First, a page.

Meanwhile, we didn’t have the usual Christmas Day brunch at my house. We had Lebanese food, which used to be our Christmas Eve tradition but wasn’t this year, a situation that did not sit well with the Daughters, who are like one-quarter Lebanese but you’d think they were all born under a cedar tree in the hills overlooking Beirut.

I’m accommodating. I dug out my 1972 Lebanese Cuisine and my mother’s old recipes (Mom was 100% German but a great Lebanese cook, probably because she knew when to stop already with the cumin). While cooking up a Lebanese storm, it dawned on me that just about every dish calls for onions and cinnamon. Throw in lamb and you can make just about anything you want. I don’t recall any of my relatives buying onions in bulk, but I chopped, grated and chopped more onions, until I started to wonder how my ancestors ever coupled with anyone outside their ethnic group. Thus a family tradition begins.

And of course, December is the month when school kids everywhere face the floodlights and sing. Cosette’s preschool program included the usual four-year-old boy who sat down and refused to participate and one girl who up and walked away during “Away in the Manger.” Cosette sang every word and did all the hand motions. When it’s time to step up, Cosette does not drop the ball.

Then came the elementary school program, an unstoppable stroll down Candy Cane Lane which put all the students in the school on stage simultaneously, most in their pajamas. I’m starting to think costuming may be the most important consideration when picking a grade-school script. Who can’t come up with Christmas pajamas? They’re colorful, themed and come in every size. Maria sat with the pajama-clad fifth-grade girls (enthusiastic singers all), Christian sat with the pajama-clad first-grade boys (not your most focused group), and Grace sat with the other animals in the kindergarten section. Gracie was a Kitten. Of course.

Forget the holidays. Time now to cocoon in our snug and cozy homes until winter relents and we can venture forth again. Time to make our New Year’s resolutions. And don’t think you can skip it this year. You are far from perfect.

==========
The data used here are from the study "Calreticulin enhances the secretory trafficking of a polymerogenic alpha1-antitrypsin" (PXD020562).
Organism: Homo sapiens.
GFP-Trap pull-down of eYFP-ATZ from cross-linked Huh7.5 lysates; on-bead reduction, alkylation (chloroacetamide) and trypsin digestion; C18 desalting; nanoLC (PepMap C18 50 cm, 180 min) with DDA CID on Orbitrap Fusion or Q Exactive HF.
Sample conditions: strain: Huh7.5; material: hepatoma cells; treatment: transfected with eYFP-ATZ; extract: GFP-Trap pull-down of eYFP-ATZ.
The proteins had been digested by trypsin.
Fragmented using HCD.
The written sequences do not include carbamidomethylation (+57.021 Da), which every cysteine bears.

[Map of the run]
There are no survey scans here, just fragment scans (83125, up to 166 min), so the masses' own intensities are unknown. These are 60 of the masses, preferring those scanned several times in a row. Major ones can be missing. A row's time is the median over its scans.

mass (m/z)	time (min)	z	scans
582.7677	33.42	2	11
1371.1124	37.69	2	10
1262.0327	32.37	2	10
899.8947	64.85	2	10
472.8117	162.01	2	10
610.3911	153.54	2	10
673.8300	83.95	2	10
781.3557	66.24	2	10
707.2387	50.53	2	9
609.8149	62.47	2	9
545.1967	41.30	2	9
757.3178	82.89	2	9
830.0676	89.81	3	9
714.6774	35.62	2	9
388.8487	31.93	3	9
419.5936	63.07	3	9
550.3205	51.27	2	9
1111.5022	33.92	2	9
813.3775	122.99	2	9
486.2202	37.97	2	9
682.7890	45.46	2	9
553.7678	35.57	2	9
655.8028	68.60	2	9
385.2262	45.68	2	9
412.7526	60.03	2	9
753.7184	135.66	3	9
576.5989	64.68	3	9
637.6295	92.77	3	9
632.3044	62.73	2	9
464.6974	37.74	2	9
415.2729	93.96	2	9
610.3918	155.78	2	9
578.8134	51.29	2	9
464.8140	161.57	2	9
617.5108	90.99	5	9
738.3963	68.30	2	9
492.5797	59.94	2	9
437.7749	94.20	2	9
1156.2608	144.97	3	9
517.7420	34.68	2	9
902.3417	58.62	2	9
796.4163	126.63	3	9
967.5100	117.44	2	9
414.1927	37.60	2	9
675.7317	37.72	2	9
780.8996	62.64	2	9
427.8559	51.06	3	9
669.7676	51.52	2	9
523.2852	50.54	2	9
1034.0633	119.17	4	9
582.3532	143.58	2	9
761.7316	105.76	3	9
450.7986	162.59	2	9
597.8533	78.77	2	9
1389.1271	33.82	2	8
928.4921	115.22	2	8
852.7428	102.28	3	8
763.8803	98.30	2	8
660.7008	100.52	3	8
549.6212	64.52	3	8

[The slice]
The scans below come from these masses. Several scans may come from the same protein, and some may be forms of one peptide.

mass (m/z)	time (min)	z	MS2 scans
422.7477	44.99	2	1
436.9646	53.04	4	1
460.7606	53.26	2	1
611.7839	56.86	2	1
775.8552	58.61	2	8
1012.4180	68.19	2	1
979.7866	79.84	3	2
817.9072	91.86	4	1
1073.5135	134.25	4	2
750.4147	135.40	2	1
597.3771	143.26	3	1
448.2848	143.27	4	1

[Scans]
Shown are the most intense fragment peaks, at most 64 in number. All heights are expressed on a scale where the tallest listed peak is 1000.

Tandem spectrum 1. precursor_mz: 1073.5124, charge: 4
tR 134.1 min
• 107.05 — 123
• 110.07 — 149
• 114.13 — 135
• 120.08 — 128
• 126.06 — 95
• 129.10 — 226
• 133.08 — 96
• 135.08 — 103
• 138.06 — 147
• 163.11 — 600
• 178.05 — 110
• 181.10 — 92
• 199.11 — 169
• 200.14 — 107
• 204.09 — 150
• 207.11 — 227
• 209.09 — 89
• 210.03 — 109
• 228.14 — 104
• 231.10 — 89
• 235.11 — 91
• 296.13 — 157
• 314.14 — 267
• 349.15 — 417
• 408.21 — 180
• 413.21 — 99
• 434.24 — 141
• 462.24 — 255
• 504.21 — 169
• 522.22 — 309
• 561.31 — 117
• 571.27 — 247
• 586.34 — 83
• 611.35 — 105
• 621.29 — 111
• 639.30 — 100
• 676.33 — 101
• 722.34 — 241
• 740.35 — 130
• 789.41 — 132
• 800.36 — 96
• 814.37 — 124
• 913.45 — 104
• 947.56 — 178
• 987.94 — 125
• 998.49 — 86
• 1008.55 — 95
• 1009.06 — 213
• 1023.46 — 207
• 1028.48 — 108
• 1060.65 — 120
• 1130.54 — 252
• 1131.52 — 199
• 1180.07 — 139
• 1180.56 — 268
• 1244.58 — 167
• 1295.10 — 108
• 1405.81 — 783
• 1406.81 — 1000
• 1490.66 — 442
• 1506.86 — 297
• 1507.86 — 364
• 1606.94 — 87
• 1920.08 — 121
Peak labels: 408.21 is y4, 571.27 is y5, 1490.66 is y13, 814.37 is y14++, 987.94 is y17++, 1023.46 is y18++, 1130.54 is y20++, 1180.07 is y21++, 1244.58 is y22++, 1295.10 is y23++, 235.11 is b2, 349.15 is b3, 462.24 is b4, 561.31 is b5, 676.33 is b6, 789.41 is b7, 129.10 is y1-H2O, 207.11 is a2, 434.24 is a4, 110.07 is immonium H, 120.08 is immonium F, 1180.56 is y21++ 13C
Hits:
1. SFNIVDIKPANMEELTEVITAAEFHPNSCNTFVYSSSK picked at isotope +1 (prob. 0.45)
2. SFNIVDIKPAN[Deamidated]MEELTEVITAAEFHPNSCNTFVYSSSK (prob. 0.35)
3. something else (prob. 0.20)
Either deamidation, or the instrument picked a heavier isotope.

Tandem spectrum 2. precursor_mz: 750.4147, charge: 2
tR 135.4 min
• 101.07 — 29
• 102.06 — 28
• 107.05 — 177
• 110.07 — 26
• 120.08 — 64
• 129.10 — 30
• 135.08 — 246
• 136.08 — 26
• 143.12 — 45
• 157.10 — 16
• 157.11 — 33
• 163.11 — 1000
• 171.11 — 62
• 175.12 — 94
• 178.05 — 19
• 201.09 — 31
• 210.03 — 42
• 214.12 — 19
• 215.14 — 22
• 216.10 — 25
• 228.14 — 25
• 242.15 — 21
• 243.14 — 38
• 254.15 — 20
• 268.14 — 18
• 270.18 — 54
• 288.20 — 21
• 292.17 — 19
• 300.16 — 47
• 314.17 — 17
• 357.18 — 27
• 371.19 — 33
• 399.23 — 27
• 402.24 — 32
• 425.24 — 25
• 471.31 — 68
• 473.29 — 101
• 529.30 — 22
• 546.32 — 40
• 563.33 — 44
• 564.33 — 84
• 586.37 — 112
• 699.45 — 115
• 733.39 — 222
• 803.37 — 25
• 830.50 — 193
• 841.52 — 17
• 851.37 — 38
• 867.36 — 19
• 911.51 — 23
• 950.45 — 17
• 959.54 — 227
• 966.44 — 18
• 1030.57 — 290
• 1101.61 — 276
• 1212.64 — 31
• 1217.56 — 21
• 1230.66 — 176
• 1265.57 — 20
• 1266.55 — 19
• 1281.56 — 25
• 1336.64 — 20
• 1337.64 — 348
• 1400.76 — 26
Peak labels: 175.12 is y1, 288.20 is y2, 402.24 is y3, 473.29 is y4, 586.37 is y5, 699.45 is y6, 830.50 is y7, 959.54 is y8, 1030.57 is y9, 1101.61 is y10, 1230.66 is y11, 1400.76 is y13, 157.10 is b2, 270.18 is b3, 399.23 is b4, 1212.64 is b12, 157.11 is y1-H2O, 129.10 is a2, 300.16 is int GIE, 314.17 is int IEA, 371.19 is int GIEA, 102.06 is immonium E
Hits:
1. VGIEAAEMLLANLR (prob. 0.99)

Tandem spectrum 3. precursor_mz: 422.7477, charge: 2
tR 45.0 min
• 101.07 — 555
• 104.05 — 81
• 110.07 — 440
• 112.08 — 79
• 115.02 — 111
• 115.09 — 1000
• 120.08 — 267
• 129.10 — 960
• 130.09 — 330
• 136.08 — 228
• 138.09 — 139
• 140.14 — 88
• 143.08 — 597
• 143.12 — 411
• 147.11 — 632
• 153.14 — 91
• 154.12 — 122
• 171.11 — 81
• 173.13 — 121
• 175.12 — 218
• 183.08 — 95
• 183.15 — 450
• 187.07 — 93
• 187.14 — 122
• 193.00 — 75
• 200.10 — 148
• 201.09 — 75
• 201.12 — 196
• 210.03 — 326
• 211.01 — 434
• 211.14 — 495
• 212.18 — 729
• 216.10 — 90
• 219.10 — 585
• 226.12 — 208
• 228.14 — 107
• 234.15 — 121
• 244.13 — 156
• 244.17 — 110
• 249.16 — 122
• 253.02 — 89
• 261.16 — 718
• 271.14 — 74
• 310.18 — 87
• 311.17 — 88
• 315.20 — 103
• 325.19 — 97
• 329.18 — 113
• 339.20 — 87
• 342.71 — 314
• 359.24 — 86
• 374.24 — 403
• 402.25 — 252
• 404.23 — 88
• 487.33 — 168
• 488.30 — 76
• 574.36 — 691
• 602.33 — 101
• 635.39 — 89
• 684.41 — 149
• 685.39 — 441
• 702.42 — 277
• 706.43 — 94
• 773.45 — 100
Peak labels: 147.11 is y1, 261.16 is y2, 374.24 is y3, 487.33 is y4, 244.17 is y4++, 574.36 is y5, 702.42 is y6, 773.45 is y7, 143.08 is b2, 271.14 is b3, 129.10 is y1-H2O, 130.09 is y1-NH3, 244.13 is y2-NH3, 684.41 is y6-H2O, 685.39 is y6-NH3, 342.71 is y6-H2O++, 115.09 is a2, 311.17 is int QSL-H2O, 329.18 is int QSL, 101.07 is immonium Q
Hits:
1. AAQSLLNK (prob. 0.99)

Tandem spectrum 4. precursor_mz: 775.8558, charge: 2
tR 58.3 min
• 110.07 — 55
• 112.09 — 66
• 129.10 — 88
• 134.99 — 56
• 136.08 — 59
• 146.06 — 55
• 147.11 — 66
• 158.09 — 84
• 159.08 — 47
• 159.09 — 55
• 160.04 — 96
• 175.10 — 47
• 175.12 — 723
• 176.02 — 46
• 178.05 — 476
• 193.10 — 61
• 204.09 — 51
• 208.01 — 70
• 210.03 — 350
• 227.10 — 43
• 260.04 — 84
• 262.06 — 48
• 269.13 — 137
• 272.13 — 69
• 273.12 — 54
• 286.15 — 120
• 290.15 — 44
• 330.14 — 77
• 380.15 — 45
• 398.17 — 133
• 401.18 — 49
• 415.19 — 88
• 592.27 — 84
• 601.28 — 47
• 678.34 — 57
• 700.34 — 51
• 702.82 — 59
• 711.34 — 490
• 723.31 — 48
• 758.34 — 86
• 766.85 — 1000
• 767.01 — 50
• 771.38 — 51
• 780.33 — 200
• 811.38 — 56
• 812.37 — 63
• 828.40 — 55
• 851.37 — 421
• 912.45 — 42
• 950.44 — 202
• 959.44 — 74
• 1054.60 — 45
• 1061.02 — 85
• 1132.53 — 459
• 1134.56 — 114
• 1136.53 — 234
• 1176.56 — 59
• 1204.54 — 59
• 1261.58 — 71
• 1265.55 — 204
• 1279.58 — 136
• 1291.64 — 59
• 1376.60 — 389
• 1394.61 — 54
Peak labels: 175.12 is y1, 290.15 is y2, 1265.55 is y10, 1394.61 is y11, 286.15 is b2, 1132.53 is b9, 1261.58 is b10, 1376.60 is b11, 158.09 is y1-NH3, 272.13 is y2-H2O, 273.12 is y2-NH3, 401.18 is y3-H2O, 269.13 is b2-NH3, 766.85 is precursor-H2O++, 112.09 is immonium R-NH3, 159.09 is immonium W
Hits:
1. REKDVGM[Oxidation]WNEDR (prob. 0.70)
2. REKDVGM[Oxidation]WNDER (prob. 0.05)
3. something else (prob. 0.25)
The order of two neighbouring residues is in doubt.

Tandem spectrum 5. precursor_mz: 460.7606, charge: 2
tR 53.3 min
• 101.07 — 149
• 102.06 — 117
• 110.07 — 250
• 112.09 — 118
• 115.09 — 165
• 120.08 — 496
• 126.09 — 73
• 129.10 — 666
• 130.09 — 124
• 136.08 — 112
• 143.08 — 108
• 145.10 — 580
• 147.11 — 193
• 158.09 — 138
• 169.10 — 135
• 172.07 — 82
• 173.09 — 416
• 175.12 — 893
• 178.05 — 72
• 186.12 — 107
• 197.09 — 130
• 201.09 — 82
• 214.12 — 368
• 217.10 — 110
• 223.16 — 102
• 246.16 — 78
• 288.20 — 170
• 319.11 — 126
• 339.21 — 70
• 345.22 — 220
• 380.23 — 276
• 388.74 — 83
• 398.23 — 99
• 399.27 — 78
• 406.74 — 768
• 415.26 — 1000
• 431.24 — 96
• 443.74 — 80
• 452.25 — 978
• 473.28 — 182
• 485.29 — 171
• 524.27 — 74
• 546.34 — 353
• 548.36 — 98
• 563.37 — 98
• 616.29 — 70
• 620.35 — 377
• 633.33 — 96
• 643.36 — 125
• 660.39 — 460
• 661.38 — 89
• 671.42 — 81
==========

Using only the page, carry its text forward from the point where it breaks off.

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New Year’s with The Caramels – Chewy!

So I was idly surfing Google Images recently (and who doesn’t do that?) when I ran across this picture, which started me wondering what it might be like if the Daughters and I had taken up lounge singing. This is the kind of thing that happens when you don’t have a date for New Year’s Eve.


It’s true! The Caramels are back, out of rehab and performing live on stage this New Year’s Eve at the beautiful Weewahatchee VFW in beautiful Weewahatchee, Minnesota. Let us sweeten your night with all-new arrangements of our biggest hits, including “I’m Itching for You, Calomine,” “Walter on My Mind,” “I’m Just A Package Marked Fragile” and, of course, “You Don’t Know the Meaning of Auld Lang Syne.”

But hurry – tickets are going fast. Just $5 gets you a rollicking good time and all the champagne punch you can drink!

Tout Sweet!

Shades of Christmas Programs Past


Dec. 20, 2006
If I hadn’t had to work yesterday, I wouldn’t have been exhausted at my granddaughter’s Christmas program, even if it did go on and on…and on. Because why settle for one rendition of “Jingle Bells” when there are three? And if you’re paying good money for trombone and cymbal lessons, I suppose you want to hear the school band play 10 or 20 tunes with a general holiday flavor. Anyway, it was worth it to hear the kindergartners get through “Elfie the Elf.” Maria was the elf with her hat on backwards, so she was easy to spot. I have no complaints.

Dec. 21, 2007
Went to the always surprising school Christmas program last night. You may remember last year’s event, when the school band played no less than three versions of “Jingle Bells” and Maria distinguished herself by wearing her elf hat backwards with the bell dangling in front. This year I’m happy to report that the band was restricted to playing the overture and Maria not only sang but also attempted to keep the boy next to her on task despite vigorous resistance. This year’s program had a soccer theme – kind of a stretch, I thought, but having the advantage of minimal costuming, since jerseys and shorts took care of almost the entire cast.